My recollections of the Seders of my childhood include the Maxwell House Haggadah, the Manischevitz wine, and the passionate desire to pass on something of who we are without quite knowing who we are. We ate matzah and drank wine so thick that it probably could have stood vertically on its own sugar content.
Most of all, I remember a sense that something of great import and significance was taking place, but we were not sure what it was. Only a few years later, when I began attending Jewish day school, did I realize that the Seder is the dramatic culmination of process which should have begun weeks before. It was like being dropped off at Buckingham Palace in our soiled school clothes, in the middle of a shopping trip for sneakers, and being handed an invitation for an audience with the Queen to take place ten minutes hence.
Like all important occasions, the Seder requires preparation-internal as well as external. The preparation for Passover is bedikat chometz: thoroughly checking the house to be sure that there are no leavened foods or crumbs. Today I begin cleaning a month before the festival. The entire house gets a work over, every drawer, closet, and corner. To the uninitiated, it looks like I'm an under-medicated obsessive-compulsive lunatic caught up in a spring cleaning ritual designed by the Sorcerer's Apprentice.
Inside, however, I feel a growing exhilaration, because my physical cleaning is nothing less than an attack on my ego, which is the main impediment in my relationship with God.
How can a vigorous pursuit of crumbs purge the ego? The answer requires a spiritual perspective on the Exodus. The enslavement and liberation of our ancestors is the spiritual prototype of all exiles and redemptions, not only of the Jewish people collectively, but also of each individual.
Daily, we are all engaged in the struggle for redemption. We all have conflicts within us. We do battle with pettiness, negativity, desire, and selfishness that hold us back from becoming who we can be. The Hebrew word for Egypt is Mitzraim, the root of which means "narrow." Whatever narrows us, that is, makes us punier spiritually and emotionally, is our personal Mitzraim.
When we ask ourselves why we are not liberated, we often point to external limitations. We wish our parents loved us unconditionally, that our education had provided us with the tools for facing real life, that our employers, spouses, and friends opened gates rather than closed them.
However, when we examine our inner reality more honestly, we recognize that external factors cannot bear the blame for our unrealized potential. We all know people who have expanded their inner worlds against enormous odds. The true oppressor which chokes our potential for growth is the ego. Passover cleaning is an antidote to the oppression of ego.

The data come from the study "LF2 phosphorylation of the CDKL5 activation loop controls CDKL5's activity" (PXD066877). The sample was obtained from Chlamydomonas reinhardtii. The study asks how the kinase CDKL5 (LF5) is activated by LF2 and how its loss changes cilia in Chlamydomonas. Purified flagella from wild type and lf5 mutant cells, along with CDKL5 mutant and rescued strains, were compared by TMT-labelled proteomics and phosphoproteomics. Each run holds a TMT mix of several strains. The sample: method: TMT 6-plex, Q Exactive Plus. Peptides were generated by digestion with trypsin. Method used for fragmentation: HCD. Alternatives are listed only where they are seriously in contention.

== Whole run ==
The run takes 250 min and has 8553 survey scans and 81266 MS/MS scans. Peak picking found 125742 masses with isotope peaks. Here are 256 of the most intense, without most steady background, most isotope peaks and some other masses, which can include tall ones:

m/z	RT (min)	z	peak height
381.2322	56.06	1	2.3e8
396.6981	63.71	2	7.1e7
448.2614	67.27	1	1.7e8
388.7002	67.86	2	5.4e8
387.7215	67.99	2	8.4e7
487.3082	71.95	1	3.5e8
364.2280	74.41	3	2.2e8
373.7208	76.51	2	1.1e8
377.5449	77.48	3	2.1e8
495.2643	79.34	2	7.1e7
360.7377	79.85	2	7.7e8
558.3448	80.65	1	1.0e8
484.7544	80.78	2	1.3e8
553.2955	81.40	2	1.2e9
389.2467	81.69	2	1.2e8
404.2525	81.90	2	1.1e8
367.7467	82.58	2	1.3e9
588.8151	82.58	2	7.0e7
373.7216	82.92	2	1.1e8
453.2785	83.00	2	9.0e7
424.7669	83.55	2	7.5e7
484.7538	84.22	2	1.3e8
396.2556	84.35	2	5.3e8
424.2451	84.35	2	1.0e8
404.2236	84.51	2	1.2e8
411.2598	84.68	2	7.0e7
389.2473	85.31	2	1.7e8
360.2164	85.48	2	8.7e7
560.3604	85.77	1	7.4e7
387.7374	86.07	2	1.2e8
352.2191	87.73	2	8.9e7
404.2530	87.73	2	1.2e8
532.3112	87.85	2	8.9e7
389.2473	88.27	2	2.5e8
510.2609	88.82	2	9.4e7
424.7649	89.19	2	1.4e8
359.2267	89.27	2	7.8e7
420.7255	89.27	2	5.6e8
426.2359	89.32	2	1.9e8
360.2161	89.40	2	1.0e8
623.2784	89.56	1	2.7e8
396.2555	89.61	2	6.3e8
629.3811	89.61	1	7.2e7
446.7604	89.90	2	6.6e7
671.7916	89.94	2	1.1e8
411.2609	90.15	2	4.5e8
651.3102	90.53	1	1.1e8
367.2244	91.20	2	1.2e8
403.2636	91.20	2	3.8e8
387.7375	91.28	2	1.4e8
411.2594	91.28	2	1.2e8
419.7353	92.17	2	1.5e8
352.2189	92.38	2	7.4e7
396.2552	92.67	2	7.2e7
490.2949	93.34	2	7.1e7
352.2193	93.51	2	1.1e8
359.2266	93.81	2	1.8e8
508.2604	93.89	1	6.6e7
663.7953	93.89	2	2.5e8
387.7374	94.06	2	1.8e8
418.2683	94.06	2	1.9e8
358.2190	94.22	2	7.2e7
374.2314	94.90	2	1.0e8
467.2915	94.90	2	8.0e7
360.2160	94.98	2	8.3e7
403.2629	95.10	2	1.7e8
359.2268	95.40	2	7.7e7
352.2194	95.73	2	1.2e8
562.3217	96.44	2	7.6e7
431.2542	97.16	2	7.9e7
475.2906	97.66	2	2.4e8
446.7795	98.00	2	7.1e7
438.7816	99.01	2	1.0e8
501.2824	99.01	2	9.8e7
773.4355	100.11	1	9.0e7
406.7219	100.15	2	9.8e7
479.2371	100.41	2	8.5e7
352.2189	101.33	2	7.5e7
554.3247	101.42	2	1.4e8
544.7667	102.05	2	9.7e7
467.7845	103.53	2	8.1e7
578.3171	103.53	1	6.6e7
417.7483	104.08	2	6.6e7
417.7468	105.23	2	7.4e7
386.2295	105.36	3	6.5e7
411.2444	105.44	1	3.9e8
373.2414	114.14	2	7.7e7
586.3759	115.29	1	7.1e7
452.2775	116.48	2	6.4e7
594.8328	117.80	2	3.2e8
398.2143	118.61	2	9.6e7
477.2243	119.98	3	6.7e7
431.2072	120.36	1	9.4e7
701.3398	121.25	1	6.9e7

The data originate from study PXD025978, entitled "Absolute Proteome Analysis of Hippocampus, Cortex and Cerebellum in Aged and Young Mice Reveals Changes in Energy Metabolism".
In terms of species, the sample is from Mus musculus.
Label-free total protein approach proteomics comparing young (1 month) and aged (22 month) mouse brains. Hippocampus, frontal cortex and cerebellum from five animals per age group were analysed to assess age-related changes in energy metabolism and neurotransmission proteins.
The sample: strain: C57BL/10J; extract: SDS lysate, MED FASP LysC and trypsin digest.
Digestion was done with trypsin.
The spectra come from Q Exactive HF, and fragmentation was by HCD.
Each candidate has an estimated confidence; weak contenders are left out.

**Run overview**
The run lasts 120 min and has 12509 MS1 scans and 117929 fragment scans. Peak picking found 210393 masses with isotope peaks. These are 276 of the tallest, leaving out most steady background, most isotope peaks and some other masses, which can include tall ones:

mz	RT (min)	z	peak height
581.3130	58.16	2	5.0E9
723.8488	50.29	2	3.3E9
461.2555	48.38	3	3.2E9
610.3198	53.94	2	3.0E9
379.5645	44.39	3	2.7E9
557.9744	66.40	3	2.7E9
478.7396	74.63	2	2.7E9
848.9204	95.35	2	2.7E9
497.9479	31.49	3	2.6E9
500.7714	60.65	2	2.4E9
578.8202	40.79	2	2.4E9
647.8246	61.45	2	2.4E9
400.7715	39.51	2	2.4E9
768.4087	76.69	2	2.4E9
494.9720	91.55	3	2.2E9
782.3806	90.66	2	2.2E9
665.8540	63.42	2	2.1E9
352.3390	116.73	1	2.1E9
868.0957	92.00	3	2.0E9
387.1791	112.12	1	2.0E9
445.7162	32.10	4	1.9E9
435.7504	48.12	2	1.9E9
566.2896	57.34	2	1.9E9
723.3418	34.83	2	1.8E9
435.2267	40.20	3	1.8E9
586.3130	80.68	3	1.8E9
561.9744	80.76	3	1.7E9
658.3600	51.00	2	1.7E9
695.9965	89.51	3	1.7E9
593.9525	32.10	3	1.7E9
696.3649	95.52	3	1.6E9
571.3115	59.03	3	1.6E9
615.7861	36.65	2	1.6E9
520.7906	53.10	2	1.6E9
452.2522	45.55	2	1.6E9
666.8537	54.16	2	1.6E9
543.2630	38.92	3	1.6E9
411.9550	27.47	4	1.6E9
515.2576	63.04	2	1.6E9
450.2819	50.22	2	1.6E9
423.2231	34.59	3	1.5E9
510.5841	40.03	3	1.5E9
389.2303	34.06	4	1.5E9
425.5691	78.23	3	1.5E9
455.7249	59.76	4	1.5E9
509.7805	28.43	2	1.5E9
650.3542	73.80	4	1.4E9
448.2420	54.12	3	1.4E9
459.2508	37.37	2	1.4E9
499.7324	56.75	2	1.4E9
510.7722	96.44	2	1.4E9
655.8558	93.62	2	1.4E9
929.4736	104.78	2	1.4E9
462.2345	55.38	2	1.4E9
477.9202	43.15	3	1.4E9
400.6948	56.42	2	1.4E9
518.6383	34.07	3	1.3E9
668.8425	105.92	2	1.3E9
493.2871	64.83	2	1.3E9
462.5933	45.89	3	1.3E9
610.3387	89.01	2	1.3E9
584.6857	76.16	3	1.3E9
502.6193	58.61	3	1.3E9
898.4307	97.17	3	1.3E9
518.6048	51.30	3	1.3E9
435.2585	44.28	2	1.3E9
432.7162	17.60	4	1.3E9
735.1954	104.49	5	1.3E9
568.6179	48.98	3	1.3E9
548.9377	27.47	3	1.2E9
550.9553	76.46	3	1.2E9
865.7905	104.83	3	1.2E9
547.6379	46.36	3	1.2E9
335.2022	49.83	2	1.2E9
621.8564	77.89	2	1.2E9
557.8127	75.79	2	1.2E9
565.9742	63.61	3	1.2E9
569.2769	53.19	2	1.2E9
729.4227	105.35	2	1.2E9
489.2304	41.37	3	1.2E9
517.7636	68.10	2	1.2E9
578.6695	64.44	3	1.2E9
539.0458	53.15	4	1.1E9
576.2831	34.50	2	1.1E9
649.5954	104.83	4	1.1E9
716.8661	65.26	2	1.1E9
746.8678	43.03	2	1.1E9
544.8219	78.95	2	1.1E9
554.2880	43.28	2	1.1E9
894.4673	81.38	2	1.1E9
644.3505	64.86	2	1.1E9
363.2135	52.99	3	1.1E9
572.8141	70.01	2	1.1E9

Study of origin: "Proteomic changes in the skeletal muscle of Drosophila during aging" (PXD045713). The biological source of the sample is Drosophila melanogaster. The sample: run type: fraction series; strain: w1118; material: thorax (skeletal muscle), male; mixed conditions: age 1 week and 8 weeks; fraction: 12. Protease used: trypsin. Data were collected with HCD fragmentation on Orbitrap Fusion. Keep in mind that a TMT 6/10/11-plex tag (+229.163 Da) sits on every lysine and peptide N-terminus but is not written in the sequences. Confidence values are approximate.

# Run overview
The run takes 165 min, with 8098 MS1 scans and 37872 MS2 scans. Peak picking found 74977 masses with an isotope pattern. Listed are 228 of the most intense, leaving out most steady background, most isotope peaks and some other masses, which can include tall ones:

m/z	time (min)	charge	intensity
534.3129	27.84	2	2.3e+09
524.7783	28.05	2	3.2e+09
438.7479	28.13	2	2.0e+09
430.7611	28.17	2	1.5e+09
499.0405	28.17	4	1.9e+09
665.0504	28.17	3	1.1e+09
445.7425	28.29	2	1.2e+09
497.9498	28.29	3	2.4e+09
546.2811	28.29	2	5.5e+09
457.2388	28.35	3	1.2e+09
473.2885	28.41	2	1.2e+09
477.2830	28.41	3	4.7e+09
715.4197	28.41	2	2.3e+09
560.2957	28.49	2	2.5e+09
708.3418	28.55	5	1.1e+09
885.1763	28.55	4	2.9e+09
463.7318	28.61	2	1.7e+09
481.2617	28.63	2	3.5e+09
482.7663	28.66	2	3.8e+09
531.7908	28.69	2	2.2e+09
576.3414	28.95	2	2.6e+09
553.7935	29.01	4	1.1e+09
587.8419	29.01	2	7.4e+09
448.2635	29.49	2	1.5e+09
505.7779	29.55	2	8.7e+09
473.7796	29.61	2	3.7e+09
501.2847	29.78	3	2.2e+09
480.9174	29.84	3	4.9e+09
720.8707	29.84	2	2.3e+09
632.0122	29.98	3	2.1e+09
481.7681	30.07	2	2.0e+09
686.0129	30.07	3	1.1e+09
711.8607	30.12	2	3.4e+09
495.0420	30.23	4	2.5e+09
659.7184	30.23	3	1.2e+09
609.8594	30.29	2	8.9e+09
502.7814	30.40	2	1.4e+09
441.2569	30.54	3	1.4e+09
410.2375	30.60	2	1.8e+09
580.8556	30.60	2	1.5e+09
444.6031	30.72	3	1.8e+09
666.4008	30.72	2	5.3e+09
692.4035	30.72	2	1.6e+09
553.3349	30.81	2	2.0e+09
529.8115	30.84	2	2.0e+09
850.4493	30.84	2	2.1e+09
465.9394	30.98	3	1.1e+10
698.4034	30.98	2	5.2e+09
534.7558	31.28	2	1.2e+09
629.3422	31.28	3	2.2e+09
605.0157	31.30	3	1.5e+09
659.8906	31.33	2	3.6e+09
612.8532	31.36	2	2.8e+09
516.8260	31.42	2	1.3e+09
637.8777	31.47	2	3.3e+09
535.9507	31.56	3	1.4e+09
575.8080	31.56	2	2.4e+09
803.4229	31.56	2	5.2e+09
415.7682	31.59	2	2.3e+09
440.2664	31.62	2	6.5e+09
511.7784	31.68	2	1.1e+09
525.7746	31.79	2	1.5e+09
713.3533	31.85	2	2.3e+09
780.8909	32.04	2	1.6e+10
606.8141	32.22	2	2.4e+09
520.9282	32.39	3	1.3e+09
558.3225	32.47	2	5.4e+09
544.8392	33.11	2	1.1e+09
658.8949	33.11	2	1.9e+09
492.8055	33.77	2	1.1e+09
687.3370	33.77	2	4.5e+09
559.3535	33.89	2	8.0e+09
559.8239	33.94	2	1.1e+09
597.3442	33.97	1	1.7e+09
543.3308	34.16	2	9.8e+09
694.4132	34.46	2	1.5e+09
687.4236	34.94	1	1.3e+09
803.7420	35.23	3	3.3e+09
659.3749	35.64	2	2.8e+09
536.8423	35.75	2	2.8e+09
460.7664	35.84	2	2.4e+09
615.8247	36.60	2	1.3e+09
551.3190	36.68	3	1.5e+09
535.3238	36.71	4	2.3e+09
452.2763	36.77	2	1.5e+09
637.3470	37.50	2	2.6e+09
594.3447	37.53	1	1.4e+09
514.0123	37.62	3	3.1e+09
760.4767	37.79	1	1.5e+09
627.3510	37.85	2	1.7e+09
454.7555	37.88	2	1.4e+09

In order for bread to rise, leavening must take place, catalyzed by the yeast. As oxidization occurs, air pockets develop. Nothing is added to the dough, but it gets bigger, swelled by the hot air.
The force of ego is compared to the yeast in the dough. Ego persuades us that things and incidents of little real value are hugely significant. A party we were not invited to, a joke at our expense, the latest DVD player that our friend has but we cannot afford-all loom large in our consciousness.
The reason that we are so easily offended is that our own sense of adequacy is as insubstantial as the hot air in the bread. We seek to fill our empty spaces with objects, titles, and transitory self-images of youth and trimness. Such ephemeral substance is easily deflated as the vicissitudes of life impinge on our egos, like the cakes baking in the oven when our mothers would warn us: "Don't jump in the kitchen." We posture and purchase to satisfy the hunger of our insatiable egos. We enslave ourselves.
On Passover we eat matzah, which is called, "the bread of freedom." Matzah consists of flour and water which has not been allowed to leaven. This symbolizes the real substance and spirit that make us human: the eternal, invulnerable soul that has not been corrupted by ego. This is our true self-definition.
Preparatory to Passover, how do we get rid of our chometz, our inflated self-definition? Rather than achieving this goal though introspection alone (which often makes us even more self-absorbed), we also attack the physical manifestations of chometz.
Self-transformation in Judaism is based on the principle that human beings are changed from the outside in. What we do, not what we think, creates who we are. Thus, we could be filled with thoughts, aspirations, and intentions to be generous, but only when we put the money into the beggar's hand do we actually start to become a generous person. That is why most of the commandments of the Torah are physical. The hands program the mind and heart more effectively than the converse.
Our pre-Passover elimination of chometz effects our inner space far more permanently than it does our outer space. Passover can take us far beyond matzah, wine, and family warmth. It can liberate us from our most subversive enemy--our fragile ego.